Granillo: The long shadow of the Alex Rodriguez contract

From SABR member Larry Granillo at Baseball Nation on December 12, 2013:

Thirteen years ago this week, Texas owner Tom Hicks changed baseball salaries forever when he signed free-agent shortstop Alex Rodriguez to a ten-year, $252 million contract. At $25.2 million per year, A-Rod rocketed past Carlos Delgado (whose $17 million/year contract was less than two months old) to become the highest-paid player in baseball history, as measured by Annual Average Value.

Thirteen years later, he remains atop the list.

In the meantime, more than 50 players have signed contracts worth more annually than Delgado’s once-record deal — thirty of them have even passed the $20 million AAV mark! And each contract has been, at least subconsciously, compared to the A-Rod deal. It’s become almost a tradition: when someone signs a big deal over the winter, we automatically compare it to the Rodriguez signing (or his subsequent raise in 2007) and say “Still not higher than A-Rod? Ho hum.”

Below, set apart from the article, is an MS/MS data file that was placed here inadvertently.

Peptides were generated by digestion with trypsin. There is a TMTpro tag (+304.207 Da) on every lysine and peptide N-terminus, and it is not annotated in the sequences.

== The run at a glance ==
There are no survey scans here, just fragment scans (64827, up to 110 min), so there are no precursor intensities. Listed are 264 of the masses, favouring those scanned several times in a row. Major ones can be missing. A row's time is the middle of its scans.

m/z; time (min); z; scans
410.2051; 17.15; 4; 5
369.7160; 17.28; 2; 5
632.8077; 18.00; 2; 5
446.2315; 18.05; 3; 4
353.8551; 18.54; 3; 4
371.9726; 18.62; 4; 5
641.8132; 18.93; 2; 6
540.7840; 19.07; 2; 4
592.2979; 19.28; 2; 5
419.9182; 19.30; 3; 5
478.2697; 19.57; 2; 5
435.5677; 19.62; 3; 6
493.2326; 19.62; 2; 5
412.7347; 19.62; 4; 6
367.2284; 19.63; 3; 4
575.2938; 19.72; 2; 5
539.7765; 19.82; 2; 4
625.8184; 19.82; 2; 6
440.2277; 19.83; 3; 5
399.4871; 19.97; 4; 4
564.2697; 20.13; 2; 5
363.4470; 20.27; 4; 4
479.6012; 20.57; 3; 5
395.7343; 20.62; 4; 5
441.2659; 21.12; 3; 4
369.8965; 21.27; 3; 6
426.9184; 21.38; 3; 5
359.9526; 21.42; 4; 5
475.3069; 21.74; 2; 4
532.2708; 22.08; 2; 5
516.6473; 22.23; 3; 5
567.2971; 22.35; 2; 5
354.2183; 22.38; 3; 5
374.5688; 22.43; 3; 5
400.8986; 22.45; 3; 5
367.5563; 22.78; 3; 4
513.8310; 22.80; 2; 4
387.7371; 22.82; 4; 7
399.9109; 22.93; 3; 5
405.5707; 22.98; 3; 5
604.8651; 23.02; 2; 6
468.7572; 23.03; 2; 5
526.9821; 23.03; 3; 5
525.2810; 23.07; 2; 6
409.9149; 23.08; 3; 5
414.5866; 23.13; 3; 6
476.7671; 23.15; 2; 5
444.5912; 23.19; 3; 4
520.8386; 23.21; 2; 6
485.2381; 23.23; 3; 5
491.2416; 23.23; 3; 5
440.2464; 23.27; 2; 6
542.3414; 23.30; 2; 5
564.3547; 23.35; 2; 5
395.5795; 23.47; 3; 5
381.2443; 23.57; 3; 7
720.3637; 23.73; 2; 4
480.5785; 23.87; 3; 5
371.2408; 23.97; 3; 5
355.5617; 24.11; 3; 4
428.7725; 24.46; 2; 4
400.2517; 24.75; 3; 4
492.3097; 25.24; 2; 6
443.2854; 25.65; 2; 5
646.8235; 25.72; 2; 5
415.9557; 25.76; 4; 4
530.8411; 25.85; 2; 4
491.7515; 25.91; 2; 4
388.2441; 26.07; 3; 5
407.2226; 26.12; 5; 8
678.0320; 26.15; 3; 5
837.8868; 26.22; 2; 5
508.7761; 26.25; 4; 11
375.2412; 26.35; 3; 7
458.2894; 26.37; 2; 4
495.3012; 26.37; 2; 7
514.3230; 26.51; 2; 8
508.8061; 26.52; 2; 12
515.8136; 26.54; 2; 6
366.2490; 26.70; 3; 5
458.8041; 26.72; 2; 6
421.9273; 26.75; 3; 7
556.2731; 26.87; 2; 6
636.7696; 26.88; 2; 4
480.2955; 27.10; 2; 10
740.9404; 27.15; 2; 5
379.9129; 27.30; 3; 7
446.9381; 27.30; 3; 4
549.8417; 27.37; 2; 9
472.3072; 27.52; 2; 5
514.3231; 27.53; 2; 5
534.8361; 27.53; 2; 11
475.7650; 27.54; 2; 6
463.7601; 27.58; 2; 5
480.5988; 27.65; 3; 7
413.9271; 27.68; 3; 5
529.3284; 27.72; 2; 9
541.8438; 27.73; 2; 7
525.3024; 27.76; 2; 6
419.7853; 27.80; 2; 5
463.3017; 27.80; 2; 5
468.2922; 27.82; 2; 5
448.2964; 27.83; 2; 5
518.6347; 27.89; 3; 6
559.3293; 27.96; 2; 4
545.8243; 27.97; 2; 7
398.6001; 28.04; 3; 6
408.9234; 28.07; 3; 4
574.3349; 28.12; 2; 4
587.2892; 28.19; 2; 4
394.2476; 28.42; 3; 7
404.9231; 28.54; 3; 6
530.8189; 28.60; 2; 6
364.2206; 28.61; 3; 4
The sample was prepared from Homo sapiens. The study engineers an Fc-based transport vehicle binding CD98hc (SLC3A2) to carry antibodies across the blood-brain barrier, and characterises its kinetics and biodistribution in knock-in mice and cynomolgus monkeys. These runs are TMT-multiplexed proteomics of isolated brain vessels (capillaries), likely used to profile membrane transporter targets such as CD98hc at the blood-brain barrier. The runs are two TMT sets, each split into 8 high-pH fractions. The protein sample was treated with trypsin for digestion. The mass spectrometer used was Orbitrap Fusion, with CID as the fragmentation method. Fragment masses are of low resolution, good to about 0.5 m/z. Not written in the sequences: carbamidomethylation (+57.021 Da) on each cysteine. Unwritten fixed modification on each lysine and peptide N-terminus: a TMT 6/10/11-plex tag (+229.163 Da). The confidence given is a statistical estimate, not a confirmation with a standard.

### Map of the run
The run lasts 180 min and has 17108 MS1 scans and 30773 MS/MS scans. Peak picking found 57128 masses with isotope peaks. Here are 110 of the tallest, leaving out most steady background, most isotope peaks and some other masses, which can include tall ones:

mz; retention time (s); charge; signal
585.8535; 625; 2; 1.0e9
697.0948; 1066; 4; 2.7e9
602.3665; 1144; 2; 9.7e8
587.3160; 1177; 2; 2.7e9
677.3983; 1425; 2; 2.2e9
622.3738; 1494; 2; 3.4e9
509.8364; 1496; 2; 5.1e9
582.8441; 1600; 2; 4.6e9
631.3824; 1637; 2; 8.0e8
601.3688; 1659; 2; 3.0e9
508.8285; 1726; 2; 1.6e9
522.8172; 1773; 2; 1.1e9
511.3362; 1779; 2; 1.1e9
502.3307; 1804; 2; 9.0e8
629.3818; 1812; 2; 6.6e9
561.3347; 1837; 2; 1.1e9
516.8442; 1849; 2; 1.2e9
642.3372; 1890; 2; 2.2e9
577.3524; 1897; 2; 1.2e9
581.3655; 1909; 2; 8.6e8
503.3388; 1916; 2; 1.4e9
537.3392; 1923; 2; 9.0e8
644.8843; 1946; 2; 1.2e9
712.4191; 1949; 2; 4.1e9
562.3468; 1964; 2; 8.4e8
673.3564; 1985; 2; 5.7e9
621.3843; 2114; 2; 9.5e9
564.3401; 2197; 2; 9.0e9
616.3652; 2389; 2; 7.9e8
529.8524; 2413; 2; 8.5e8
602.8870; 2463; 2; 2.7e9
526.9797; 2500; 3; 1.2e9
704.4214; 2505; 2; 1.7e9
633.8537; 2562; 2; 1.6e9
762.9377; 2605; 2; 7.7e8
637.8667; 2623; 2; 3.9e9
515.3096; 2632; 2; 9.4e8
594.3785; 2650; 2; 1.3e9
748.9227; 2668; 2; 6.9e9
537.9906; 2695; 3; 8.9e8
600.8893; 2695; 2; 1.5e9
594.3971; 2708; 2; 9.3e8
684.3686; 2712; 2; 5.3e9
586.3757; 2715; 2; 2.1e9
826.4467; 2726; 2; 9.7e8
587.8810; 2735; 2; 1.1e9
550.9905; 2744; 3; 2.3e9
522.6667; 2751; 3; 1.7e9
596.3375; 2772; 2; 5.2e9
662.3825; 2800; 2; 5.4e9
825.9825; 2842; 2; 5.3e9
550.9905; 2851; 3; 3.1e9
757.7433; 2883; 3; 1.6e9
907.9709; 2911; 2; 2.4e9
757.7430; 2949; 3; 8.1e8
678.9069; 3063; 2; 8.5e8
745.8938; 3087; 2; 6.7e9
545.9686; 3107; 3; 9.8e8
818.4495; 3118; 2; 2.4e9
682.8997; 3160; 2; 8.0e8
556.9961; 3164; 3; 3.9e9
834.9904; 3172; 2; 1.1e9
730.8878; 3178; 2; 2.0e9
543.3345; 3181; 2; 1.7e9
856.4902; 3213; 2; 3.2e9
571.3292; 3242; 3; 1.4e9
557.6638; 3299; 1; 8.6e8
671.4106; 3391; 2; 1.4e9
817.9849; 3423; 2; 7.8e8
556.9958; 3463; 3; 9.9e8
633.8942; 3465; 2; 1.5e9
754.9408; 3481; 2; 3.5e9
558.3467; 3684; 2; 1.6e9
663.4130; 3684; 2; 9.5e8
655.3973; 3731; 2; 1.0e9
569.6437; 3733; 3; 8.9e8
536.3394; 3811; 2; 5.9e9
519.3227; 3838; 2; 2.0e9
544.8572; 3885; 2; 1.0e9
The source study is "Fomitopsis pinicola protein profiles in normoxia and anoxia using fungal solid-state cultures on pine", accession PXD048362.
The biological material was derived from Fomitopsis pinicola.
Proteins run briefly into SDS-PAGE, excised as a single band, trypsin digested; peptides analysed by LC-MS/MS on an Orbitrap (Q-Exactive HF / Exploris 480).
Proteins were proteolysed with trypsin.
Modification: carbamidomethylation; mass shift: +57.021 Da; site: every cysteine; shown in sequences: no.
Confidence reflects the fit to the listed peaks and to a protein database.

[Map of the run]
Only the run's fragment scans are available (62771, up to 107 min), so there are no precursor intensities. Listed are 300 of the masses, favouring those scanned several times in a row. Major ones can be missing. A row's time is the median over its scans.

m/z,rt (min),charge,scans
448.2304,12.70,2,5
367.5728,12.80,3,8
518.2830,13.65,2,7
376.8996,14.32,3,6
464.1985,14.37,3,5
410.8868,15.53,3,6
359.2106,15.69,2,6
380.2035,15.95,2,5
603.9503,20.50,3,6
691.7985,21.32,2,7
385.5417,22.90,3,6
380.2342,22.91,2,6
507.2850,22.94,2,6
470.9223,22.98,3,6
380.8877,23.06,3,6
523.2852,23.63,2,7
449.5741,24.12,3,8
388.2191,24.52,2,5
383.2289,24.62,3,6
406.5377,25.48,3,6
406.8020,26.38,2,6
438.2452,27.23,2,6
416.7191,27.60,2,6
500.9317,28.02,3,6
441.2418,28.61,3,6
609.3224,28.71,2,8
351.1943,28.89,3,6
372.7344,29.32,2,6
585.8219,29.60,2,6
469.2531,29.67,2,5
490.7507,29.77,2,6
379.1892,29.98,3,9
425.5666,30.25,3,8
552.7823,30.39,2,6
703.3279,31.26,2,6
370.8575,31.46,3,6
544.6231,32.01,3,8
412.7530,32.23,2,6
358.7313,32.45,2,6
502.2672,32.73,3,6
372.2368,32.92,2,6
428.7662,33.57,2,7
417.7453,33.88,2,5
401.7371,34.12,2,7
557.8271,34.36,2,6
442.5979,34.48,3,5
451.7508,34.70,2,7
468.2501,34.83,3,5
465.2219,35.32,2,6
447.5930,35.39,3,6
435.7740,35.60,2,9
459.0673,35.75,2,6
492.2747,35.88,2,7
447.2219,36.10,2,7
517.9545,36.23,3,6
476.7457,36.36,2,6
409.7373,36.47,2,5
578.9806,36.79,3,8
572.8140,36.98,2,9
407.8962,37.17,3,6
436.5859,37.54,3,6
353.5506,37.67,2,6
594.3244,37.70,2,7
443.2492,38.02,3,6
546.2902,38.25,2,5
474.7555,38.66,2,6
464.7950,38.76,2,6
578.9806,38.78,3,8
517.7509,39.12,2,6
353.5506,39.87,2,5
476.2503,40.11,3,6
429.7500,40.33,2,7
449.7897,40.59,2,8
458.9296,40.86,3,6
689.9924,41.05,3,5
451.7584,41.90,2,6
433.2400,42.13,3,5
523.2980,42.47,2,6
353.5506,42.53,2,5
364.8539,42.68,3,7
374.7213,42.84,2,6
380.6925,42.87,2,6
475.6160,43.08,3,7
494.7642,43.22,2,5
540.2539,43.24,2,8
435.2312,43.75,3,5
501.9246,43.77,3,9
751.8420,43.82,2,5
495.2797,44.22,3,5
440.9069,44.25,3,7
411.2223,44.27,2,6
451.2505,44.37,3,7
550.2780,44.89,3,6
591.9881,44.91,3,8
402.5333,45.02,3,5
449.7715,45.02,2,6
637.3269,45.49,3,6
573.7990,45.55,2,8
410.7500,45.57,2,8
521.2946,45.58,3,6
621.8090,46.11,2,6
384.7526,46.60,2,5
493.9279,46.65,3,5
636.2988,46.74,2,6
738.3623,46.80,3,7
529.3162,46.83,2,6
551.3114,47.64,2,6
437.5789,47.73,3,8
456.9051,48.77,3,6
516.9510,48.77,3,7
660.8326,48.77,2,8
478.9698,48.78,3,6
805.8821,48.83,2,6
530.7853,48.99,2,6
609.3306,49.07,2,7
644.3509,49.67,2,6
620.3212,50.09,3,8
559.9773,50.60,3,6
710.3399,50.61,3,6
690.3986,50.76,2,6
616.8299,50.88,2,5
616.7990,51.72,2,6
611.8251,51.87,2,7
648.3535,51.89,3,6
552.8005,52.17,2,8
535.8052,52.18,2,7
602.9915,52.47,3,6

But thirteen years of using an extreme outlier as our go-to comparison is starting to warp our view on player contracts. Compared to A-Rod, for example, Jacoby Ellsbury’s $21 million-a-year contract looks just as small today as it would have 6 years ago. The difference is that, today, Ellsbury has the 18th largest active contract, while six years ago it would have been the second largest, behind only Rodriguez himself. (In the same vein, Robinson Cano’s $24 million-a-year contract is eighth today, but would have been third even two years ago.)

Read the full article here:

Related link: “MLB’s annual salary leaders, 1874-2012,” by Michael Haupert

Originally published: December 12, 2013. Last Updated: December 12, 2013.